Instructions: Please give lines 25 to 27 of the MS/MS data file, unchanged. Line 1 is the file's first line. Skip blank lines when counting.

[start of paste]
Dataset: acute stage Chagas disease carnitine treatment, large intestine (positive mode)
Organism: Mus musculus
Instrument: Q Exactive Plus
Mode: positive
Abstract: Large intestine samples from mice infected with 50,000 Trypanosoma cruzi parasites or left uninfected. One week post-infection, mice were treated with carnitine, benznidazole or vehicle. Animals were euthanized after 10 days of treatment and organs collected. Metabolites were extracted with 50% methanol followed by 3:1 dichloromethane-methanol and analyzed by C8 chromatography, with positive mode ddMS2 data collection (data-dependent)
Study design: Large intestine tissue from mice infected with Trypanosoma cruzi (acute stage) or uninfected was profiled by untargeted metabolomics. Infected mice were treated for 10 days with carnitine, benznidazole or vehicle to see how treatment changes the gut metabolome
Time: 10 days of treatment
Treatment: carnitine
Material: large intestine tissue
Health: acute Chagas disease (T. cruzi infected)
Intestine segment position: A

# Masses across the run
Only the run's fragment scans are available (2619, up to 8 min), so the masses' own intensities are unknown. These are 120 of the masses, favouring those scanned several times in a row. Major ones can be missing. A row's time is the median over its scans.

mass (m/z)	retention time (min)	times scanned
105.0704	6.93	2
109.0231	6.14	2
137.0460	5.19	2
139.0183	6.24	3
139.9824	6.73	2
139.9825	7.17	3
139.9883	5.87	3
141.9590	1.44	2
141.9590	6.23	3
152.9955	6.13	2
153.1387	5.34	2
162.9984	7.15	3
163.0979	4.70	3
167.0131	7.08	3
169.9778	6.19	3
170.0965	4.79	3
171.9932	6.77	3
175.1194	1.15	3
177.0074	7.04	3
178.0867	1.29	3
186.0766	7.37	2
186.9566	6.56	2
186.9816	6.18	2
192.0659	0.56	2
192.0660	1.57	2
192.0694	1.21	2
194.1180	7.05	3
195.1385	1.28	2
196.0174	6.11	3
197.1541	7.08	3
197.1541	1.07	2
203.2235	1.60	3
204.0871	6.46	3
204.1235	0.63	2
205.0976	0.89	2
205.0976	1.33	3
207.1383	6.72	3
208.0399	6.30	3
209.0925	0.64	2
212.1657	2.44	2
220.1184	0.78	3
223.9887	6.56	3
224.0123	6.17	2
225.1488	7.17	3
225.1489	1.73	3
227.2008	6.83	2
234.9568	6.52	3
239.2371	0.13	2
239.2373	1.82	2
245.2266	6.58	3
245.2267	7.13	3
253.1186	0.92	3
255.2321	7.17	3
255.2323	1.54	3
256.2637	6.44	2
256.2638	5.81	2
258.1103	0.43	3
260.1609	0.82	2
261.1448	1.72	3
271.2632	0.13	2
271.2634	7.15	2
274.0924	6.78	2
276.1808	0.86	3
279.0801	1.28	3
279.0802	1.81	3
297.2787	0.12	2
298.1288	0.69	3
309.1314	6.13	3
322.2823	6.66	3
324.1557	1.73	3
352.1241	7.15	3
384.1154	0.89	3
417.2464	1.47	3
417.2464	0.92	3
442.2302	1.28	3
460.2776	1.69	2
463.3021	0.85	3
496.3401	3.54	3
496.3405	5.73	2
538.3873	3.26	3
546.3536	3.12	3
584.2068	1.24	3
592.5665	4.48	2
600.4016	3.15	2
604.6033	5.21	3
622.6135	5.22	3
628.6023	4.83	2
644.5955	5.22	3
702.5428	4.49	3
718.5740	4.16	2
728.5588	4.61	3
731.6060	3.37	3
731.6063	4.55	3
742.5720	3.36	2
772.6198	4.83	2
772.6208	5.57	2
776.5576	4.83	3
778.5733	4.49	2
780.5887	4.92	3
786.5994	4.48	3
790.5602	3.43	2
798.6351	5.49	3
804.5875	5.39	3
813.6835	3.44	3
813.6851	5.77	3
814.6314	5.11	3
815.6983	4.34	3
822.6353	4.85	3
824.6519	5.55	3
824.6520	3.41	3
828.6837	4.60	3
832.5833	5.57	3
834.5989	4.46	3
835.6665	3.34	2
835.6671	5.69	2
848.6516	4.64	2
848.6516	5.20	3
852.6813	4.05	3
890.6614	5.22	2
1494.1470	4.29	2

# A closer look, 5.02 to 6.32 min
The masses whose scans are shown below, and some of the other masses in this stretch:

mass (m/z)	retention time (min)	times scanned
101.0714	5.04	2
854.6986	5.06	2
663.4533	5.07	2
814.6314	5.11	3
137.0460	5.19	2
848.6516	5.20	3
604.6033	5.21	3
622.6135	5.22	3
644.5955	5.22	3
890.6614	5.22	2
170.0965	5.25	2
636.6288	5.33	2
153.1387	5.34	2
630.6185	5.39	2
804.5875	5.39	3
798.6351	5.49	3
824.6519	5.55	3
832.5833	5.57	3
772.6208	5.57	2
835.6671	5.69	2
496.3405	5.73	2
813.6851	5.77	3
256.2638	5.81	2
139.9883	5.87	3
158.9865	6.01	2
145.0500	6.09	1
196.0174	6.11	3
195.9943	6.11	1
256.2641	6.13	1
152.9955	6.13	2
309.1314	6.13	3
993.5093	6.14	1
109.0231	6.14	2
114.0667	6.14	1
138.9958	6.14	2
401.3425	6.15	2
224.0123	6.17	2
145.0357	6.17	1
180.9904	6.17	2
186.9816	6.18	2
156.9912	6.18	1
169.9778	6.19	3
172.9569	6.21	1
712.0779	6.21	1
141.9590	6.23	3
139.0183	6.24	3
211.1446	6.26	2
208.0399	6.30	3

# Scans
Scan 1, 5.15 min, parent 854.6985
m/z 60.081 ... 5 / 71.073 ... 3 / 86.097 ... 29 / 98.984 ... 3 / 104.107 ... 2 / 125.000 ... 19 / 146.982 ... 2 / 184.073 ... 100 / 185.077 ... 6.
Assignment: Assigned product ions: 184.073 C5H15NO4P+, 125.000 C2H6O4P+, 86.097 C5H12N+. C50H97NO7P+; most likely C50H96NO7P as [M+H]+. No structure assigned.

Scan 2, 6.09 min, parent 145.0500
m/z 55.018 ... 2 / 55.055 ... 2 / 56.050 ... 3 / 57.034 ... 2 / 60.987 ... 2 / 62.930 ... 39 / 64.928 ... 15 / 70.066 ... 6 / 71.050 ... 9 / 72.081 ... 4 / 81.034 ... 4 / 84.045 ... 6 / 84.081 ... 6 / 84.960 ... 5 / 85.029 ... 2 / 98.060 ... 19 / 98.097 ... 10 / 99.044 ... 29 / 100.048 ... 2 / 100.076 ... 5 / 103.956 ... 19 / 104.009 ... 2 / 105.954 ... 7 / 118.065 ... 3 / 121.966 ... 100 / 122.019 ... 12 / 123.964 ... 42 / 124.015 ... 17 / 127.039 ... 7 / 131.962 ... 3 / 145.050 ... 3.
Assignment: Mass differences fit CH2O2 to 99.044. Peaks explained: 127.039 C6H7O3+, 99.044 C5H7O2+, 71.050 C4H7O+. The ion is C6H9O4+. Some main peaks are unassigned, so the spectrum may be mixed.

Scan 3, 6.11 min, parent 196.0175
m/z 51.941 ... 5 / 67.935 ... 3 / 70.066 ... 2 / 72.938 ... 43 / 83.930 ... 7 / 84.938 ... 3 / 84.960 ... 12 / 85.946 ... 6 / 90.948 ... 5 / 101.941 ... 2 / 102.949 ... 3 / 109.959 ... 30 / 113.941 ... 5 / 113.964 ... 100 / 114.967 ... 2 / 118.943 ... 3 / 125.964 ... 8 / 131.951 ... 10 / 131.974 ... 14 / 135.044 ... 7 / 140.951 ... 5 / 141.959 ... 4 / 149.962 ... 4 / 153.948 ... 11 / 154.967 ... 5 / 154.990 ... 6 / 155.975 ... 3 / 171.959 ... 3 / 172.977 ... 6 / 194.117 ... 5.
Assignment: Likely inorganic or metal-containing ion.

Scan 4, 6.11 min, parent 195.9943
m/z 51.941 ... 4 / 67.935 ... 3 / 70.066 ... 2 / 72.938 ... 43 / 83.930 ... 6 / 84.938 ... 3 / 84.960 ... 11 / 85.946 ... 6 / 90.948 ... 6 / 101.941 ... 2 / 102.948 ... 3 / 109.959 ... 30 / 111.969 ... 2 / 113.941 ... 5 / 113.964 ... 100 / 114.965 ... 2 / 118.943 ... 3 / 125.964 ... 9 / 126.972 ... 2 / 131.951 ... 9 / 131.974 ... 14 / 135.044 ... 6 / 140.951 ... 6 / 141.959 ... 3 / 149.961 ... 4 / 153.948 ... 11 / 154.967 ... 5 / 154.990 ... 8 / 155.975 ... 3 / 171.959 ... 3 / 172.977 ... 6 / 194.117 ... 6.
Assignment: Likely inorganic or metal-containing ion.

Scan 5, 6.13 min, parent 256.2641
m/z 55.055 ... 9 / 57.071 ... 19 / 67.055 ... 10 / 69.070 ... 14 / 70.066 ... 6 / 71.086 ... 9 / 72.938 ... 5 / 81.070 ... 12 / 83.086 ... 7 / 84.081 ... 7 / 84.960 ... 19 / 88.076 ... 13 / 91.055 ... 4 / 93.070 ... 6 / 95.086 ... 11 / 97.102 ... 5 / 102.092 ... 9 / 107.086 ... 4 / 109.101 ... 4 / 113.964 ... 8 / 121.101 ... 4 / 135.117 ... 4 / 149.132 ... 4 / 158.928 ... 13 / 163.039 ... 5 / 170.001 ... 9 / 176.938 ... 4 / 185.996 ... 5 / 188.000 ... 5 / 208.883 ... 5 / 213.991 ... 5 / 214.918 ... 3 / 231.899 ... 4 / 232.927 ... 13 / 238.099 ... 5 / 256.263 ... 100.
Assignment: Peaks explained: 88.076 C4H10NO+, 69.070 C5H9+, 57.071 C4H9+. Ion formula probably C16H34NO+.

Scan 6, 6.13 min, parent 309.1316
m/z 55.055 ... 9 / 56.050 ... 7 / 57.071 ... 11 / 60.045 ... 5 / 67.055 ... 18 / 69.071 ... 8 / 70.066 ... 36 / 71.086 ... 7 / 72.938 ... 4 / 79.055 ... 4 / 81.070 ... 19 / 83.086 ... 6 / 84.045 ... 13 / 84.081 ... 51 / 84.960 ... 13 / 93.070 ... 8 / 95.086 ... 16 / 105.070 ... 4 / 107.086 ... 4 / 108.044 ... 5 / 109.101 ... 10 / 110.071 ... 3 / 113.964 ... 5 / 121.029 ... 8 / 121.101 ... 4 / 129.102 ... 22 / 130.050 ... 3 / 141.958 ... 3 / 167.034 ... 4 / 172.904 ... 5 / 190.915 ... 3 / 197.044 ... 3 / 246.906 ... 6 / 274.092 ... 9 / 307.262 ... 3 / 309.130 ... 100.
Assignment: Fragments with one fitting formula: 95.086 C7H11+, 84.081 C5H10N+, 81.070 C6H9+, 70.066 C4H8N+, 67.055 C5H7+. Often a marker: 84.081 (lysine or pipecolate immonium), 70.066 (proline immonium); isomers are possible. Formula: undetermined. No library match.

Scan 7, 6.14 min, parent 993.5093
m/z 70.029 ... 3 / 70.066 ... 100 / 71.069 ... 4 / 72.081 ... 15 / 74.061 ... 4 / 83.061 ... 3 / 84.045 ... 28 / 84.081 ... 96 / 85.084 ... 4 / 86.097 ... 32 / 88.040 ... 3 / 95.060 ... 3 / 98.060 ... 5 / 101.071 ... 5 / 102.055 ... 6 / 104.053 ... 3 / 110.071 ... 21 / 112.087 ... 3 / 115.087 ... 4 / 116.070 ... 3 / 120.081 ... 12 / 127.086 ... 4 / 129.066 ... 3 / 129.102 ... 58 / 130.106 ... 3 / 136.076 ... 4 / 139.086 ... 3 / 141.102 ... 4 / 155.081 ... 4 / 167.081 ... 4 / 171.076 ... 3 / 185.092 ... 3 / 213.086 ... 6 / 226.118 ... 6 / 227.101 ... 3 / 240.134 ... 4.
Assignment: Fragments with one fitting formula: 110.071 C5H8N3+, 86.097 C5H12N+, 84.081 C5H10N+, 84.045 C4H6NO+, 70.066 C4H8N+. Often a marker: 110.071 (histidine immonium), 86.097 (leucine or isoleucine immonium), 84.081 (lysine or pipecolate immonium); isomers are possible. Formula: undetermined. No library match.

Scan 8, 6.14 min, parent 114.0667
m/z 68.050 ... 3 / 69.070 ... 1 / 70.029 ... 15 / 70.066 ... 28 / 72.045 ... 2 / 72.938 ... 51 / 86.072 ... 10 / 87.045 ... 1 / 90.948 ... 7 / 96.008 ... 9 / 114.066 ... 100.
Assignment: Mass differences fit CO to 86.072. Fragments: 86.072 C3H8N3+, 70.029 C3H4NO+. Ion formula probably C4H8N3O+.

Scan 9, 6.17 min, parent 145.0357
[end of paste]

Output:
153.1387	5.34	2
162.9984	7.15	3
163.0979	4.70	3